For many valuable crops, winter protection is essential. But protecting crops too early can interfere with the plant's natural ability to adjust for winter or "harden off." The first step to take for winter protection is to wait, so that plants are given enough time to properly harden off.
Don't apply mulch too early, and don't apply nitrogen (N) late in the season. Too much available N, whether from fertilizers or manure, keeps plants succulent in the autumn and increases susceptibility to winter injury.
Mulching plants is a means of stabilizing soil against freezing and thawing. A thick layer of weed-free organic residue-like straw is best, straw has hollow stems so is a very good insulator.
Leaves also can be used, but if they mat down their insulating value is diminished. Mulch should be applied in late November, after a hard frost or two.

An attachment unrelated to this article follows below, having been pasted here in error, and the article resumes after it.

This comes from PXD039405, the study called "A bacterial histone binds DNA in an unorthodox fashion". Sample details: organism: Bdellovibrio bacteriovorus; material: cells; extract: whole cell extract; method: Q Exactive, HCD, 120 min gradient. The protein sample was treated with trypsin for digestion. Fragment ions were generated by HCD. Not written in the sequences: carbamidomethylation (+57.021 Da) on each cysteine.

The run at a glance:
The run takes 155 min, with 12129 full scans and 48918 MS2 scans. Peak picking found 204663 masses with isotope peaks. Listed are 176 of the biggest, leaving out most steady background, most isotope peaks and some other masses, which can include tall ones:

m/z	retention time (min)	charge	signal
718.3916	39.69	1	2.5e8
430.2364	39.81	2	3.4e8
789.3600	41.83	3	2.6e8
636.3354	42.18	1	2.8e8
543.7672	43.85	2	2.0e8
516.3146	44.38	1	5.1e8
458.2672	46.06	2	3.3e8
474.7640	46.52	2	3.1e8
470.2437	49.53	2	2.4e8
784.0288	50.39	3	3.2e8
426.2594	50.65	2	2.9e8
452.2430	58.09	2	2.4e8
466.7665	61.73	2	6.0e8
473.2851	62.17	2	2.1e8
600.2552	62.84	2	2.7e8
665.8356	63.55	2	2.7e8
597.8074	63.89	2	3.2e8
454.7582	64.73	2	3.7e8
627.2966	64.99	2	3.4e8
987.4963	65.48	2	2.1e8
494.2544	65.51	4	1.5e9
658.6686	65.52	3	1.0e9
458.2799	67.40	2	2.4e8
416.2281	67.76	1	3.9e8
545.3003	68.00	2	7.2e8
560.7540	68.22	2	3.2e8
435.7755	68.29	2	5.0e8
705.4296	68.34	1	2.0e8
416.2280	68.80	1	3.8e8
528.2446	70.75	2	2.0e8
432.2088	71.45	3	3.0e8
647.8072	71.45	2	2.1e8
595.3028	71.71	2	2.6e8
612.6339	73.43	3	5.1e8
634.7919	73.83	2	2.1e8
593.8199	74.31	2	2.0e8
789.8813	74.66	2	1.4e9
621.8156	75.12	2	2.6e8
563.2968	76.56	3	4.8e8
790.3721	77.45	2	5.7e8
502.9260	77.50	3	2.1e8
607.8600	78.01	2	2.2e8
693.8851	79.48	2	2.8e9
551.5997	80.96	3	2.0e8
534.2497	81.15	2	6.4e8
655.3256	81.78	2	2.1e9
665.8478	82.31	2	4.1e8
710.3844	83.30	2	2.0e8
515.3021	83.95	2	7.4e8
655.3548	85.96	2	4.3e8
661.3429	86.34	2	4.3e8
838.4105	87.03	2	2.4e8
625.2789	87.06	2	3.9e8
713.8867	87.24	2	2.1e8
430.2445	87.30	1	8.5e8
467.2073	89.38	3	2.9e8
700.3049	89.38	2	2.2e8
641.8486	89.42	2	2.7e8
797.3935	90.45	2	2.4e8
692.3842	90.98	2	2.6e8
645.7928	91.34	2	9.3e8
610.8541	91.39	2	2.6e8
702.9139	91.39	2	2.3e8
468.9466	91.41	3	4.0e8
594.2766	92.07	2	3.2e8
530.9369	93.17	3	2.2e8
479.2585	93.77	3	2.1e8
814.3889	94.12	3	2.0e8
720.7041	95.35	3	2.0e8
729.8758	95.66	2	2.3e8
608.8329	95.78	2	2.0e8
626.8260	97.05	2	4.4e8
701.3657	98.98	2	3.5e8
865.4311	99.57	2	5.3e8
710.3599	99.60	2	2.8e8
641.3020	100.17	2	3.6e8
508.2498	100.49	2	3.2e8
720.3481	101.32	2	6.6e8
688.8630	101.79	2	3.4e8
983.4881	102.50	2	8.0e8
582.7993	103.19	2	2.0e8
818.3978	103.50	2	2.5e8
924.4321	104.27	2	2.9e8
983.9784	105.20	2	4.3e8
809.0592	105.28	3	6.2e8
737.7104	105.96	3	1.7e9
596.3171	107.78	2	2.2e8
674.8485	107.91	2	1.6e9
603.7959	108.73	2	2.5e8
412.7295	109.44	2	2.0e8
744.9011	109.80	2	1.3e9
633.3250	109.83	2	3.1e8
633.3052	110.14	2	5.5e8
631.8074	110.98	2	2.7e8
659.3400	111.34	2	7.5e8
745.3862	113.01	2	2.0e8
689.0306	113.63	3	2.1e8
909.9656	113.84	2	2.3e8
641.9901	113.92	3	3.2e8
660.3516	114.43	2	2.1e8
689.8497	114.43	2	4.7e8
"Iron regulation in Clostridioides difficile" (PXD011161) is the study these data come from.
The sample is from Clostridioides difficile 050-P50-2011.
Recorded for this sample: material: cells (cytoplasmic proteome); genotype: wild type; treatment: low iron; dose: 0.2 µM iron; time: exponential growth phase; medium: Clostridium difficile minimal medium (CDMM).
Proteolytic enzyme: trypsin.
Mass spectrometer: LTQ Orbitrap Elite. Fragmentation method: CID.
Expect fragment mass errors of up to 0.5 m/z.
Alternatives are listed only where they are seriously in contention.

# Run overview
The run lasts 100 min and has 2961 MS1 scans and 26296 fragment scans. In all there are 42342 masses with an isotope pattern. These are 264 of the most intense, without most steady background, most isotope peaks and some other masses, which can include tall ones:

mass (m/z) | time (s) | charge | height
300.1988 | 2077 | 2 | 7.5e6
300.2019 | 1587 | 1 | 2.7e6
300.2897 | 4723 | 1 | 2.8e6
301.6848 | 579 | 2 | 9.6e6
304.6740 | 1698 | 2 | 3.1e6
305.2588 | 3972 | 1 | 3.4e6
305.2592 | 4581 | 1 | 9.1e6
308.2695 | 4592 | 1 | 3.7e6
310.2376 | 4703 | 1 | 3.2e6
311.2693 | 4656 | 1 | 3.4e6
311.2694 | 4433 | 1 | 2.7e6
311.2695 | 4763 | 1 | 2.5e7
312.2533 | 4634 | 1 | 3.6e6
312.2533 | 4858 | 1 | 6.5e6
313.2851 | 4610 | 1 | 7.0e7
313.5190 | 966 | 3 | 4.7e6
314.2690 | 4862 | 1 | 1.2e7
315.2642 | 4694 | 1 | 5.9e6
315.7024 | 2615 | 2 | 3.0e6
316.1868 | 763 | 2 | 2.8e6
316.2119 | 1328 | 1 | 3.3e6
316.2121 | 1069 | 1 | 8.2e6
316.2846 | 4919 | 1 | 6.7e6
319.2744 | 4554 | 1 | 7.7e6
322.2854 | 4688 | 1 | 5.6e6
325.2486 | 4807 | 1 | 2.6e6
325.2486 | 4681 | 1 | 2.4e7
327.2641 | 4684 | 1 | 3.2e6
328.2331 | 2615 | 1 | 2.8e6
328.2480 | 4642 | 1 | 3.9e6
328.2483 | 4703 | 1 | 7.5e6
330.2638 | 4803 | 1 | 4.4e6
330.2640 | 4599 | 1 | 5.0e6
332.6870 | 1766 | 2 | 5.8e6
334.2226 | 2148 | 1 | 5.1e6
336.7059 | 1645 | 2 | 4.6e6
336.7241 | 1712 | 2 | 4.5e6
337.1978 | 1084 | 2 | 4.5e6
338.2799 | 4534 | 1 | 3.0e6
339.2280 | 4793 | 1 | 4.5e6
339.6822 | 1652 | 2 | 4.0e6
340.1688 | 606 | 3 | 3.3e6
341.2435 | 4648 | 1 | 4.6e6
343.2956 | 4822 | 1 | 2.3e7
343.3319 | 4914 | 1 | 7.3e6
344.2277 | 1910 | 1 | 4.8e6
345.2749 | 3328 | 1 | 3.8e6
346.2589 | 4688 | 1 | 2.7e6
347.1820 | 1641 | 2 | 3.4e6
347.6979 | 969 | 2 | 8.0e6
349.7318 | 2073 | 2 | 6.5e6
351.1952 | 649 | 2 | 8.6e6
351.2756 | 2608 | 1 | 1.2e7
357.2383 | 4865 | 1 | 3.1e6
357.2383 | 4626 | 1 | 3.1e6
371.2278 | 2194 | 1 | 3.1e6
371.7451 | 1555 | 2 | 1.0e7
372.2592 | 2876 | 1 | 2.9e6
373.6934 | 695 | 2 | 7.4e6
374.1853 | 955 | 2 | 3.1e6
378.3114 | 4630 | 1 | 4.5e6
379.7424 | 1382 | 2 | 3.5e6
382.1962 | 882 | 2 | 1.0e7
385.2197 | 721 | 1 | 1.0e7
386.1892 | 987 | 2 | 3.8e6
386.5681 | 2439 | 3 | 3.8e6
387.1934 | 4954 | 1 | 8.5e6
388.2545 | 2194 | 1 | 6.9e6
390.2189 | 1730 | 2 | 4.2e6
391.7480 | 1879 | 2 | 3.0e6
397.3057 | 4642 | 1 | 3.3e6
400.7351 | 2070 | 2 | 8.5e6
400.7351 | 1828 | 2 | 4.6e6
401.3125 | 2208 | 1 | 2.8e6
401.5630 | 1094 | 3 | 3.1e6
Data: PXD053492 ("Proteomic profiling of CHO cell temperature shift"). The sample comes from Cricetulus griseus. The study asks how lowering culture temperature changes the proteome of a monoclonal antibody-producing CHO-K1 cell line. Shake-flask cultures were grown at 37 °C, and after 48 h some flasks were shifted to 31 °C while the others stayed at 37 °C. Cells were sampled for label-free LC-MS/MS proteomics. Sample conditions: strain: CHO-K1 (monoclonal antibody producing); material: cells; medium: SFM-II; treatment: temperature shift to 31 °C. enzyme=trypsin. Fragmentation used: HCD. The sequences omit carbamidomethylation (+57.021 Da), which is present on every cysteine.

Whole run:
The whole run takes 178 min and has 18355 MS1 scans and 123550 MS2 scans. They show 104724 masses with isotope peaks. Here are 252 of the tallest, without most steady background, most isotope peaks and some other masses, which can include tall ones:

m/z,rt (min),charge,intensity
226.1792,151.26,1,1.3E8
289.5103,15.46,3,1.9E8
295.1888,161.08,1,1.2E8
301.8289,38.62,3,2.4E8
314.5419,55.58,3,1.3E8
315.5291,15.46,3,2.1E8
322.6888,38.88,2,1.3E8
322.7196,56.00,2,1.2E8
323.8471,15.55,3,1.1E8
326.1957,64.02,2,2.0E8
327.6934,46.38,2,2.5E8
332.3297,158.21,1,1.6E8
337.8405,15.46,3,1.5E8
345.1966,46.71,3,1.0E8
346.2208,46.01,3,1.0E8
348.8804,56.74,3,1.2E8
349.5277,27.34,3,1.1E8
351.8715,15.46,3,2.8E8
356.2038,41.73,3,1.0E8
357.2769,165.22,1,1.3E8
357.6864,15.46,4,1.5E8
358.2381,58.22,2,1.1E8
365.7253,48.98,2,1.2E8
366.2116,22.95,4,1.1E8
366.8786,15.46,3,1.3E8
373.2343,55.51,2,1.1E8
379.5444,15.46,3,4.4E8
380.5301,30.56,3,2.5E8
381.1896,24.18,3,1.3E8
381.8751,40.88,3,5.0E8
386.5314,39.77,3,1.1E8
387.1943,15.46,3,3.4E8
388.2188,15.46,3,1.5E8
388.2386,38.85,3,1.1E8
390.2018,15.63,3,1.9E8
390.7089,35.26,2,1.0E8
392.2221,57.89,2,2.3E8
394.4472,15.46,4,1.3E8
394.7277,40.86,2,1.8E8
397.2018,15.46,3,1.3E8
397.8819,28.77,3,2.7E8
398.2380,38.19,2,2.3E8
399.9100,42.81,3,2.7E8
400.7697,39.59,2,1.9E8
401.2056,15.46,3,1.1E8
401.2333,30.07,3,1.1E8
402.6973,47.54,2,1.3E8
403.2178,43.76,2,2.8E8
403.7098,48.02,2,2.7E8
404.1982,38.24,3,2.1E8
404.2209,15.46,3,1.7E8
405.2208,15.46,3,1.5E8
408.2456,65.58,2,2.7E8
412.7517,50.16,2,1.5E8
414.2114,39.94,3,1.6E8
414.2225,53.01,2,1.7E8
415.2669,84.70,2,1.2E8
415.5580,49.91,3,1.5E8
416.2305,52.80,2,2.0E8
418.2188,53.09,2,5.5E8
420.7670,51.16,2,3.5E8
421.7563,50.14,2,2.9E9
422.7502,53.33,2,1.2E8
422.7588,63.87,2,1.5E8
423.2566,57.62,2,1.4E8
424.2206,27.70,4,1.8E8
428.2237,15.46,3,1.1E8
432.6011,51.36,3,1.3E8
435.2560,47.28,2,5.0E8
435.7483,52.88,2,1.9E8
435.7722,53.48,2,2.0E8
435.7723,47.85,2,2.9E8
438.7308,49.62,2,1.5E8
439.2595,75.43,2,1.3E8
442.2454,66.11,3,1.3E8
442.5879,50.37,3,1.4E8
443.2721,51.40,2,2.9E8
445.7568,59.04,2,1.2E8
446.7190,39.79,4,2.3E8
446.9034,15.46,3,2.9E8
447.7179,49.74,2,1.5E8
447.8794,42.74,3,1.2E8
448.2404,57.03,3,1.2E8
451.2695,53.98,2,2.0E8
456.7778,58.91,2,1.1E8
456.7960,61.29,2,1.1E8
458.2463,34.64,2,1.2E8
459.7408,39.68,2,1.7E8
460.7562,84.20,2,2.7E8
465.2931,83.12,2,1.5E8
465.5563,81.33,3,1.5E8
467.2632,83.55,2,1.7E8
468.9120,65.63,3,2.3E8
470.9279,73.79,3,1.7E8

When mulching roses, cut the canes back to fortyfive centimetres, surround with chicken wire and cover the whole plant to protect shoots as well as roots. Low-growing perennial flowers strawberries and the like are easy enough to cover completely, but they may require re-covering if the winds blow off the mulch.
For vines that are not very hardy, remove the vines from the trellis and lay them on the ground before mulching. For upright plants that cannot be lowered to the ground, erecting a fence of some kind can protect plants against drying winds. Sacking or other material stretched between posts works well. So does snow fence. It breaks the wind somewhat even when there's no snow, and works really well to protect plants when there is snow.
Garden planters can be a mixed blessing when you are faced with bad weather. On the one hand the planters are good because you can move them to protect your plants from damage. On the other hand, you may have to move them to protect them from damage.